… At least Freddie was still snug in his inner sleeve. Along the way poor old Sonya Spence had lost her cover and her inner sleeve – there she was, in the crazy mixed up box of vinyl, naked! This album is titled In The Dark, but that is one thing it wasn’t! Considering the circumstances it is in remarkably good condition.
I was not familiar with Sonya but the label sort of said reggae to me and when I noticed the name Pottinger in the credits I knew it would be. What sort of reggae though? I thought there would be a fair chance it would be tepid lovers rock. It’s not quite that though. The first side I think has a bit more of a hard edge to it than average lovers rock fare and contains one killer track - Peace And Unity – which is more roots than anything else. Side two has a different feel and I would say is hardly reggae at all. How can I describe it? – naïve melodies? Certainly simplistic, and with no pronounced reggae beat. I think I detect more of a calypso feel to a couple of the tracks. Whatever, all the tracks have a certain charm that really draws me in. The album contains a version of John Denver’s Jet Plane which, after a bit of research, I understand was a hit in Jamaica and brought Sonya to the listeners’ attention back in 1978.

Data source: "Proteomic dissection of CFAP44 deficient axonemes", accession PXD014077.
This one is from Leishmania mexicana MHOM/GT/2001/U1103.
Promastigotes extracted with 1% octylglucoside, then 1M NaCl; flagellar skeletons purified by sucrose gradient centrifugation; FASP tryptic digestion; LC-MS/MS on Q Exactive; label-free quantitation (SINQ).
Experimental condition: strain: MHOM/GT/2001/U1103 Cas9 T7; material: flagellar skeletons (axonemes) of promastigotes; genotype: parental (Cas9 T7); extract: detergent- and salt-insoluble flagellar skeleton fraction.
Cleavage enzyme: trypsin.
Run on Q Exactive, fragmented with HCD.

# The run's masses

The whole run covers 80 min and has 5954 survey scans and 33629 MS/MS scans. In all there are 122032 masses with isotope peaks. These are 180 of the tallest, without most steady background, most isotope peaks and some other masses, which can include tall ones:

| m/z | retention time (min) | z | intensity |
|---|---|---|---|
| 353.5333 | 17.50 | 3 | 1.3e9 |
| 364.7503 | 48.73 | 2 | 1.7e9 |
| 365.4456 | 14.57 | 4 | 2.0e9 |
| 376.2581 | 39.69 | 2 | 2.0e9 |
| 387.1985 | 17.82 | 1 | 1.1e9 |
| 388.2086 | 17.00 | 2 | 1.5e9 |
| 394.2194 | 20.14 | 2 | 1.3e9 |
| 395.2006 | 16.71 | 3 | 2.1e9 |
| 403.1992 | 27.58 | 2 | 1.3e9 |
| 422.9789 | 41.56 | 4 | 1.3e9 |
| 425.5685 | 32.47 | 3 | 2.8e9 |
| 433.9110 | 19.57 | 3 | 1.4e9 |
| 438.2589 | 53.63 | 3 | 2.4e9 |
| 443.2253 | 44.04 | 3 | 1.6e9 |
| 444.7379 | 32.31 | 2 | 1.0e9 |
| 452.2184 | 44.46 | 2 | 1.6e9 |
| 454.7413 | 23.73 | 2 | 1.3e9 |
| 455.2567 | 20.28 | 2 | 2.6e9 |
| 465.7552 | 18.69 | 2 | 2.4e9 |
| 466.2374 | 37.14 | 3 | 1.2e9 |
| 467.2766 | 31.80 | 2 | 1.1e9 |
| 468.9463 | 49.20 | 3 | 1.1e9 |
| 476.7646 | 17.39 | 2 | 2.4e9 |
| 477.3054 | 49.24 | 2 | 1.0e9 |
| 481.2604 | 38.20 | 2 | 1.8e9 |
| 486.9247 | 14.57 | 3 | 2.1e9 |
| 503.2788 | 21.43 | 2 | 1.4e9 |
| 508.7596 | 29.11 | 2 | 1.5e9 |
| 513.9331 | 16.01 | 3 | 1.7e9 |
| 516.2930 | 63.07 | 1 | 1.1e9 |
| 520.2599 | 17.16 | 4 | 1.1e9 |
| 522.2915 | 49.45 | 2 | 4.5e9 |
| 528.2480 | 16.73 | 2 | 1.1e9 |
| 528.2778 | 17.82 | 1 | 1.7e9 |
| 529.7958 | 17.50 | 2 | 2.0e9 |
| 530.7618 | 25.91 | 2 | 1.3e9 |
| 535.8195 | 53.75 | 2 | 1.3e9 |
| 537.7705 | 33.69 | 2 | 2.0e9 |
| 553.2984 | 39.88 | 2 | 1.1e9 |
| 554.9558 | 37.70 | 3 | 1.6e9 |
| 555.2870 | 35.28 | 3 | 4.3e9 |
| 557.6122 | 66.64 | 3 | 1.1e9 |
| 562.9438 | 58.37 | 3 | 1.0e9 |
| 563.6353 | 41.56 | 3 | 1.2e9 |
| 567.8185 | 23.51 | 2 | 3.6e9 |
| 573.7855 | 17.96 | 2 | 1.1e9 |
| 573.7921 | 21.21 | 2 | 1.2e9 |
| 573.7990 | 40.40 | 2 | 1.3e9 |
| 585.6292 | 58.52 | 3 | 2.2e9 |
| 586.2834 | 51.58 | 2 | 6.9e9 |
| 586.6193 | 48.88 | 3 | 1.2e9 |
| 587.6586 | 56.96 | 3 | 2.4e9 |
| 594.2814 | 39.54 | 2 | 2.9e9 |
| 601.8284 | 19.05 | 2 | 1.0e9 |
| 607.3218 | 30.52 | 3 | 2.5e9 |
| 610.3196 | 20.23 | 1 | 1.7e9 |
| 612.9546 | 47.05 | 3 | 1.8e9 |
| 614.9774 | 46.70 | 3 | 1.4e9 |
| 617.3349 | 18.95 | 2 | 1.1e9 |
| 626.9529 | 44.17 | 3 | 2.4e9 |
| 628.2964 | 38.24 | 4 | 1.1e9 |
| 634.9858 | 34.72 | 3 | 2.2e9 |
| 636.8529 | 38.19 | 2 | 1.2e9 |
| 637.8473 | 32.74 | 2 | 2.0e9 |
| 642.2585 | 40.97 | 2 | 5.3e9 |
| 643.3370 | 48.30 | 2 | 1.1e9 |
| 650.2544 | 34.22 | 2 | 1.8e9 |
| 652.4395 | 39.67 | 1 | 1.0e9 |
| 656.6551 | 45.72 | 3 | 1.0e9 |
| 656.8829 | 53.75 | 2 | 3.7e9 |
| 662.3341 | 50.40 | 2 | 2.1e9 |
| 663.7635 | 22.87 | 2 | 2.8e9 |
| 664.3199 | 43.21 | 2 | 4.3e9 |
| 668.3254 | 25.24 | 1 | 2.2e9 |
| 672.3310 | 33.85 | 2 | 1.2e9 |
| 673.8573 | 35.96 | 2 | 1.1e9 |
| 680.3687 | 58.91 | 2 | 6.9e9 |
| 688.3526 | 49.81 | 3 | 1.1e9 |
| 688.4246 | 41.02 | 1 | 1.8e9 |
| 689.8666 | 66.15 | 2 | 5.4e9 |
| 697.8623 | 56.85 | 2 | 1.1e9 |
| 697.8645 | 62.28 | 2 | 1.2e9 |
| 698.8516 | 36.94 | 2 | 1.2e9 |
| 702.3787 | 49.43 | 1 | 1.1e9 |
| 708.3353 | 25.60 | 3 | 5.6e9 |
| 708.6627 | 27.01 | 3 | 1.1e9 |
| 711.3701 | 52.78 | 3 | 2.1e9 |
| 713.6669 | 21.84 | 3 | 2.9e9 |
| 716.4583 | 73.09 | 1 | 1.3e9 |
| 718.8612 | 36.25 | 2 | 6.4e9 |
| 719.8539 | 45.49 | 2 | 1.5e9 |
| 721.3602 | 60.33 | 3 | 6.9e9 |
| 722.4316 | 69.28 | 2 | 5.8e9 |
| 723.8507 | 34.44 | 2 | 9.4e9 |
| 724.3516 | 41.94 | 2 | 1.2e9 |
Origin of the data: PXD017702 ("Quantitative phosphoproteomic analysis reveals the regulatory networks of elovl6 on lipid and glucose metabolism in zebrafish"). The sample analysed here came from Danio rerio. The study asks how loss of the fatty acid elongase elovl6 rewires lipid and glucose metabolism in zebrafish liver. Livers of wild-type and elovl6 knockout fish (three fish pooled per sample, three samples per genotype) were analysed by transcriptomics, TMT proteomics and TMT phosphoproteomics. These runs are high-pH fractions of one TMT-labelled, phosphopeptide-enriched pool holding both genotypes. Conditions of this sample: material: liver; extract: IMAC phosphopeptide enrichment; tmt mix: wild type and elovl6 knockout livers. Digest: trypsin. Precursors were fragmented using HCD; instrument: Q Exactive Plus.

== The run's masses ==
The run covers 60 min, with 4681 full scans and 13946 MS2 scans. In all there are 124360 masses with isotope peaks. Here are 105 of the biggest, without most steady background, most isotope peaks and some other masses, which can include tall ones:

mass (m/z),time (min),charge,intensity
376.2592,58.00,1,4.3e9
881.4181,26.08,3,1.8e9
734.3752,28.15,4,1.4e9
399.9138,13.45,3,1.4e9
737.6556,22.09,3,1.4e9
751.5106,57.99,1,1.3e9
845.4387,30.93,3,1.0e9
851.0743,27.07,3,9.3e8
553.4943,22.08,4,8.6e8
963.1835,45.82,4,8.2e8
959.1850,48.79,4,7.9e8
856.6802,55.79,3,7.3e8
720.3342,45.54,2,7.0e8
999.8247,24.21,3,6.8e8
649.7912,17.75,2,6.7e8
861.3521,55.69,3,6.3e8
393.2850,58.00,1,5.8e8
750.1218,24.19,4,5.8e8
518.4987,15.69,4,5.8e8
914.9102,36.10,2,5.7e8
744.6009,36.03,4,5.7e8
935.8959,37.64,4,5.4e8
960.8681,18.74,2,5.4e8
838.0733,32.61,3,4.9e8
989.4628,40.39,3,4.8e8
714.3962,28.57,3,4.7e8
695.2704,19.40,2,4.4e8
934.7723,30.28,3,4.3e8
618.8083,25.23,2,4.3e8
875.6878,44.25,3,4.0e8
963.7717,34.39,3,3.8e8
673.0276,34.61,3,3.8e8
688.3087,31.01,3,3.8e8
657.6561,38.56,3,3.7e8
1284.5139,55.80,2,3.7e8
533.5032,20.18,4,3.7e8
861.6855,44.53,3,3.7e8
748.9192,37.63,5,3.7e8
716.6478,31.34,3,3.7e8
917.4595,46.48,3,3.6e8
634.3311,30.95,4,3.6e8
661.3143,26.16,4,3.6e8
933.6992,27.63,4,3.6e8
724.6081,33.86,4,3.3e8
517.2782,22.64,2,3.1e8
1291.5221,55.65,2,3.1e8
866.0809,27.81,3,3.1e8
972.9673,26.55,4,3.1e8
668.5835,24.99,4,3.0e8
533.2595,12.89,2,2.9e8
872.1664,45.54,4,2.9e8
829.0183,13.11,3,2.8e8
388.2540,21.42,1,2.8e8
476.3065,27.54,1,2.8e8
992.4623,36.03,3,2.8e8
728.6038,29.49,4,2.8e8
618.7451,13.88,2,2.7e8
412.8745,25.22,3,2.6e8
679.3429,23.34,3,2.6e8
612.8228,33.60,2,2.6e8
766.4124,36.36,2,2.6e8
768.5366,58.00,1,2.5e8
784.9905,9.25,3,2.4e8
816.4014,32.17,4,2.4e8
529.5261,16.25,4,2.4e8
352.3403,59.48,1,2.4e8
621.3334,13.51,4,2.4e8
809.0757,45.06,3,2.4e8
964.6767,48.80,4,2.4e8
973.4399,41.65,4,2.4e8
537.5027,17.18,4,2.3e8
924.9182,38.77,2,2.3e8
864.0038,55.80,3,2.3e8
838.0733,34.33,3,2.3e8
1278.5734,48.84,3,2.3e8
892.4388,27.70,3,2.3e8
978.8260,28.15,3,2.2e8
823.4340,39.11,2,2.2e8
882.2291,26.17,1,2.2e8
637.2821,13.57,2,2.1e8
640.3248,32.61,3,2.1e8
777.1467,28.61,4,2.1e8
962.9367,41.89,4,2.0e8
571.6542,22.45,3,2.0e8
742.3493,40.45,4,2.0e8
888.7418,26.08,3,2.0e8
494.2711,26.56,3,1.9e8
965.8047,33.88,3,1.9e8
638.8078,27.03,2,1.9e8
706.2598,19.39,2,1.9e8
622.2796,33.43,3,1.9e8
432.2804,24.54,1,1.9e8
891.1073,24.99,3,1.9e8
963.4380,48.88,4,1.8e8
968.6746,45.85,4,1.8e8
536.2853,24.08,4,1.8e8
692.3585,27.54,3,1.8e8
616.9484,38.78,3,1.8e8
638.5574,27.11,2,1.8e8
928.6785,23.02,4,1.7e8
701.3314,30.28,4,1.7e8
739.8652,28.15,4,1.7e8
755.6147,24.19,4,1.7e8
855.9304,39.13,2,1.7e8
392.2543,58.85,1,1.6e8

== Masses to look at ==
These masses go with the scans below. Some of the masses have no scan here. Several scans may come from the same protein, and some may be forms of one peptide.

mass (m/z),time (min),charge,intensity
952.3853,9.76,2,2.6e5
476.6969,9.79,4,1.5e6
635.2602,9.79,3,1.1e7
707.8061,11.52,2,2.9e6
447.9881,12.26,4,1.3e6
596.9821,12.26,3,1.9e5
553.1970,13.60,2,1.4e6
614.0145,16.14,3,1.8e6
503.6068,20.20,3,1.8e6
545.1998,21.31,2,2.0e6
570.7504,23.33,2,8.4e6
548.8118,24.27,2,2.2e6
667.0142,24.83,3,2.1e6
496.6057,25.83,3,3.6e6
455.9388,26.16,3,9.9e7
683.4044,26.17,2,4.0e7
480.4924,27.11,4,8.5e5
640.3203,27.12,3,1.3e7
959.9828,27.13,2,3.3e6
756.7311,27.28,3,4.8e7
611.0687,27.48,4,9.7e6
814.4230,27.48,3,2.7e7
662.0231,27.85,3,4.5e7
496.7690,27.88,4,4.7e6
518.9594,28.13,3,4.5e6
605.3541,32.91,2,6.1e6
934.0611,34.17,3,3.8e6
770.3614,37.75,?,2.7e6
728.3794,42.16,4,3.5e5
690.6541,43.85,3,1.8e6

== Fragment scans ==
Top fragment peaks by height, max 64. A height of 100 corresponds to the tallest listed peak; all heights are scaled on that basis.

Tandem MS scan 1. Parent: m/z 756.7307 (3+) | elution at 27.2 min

sense of course they always will be – in the record grooves.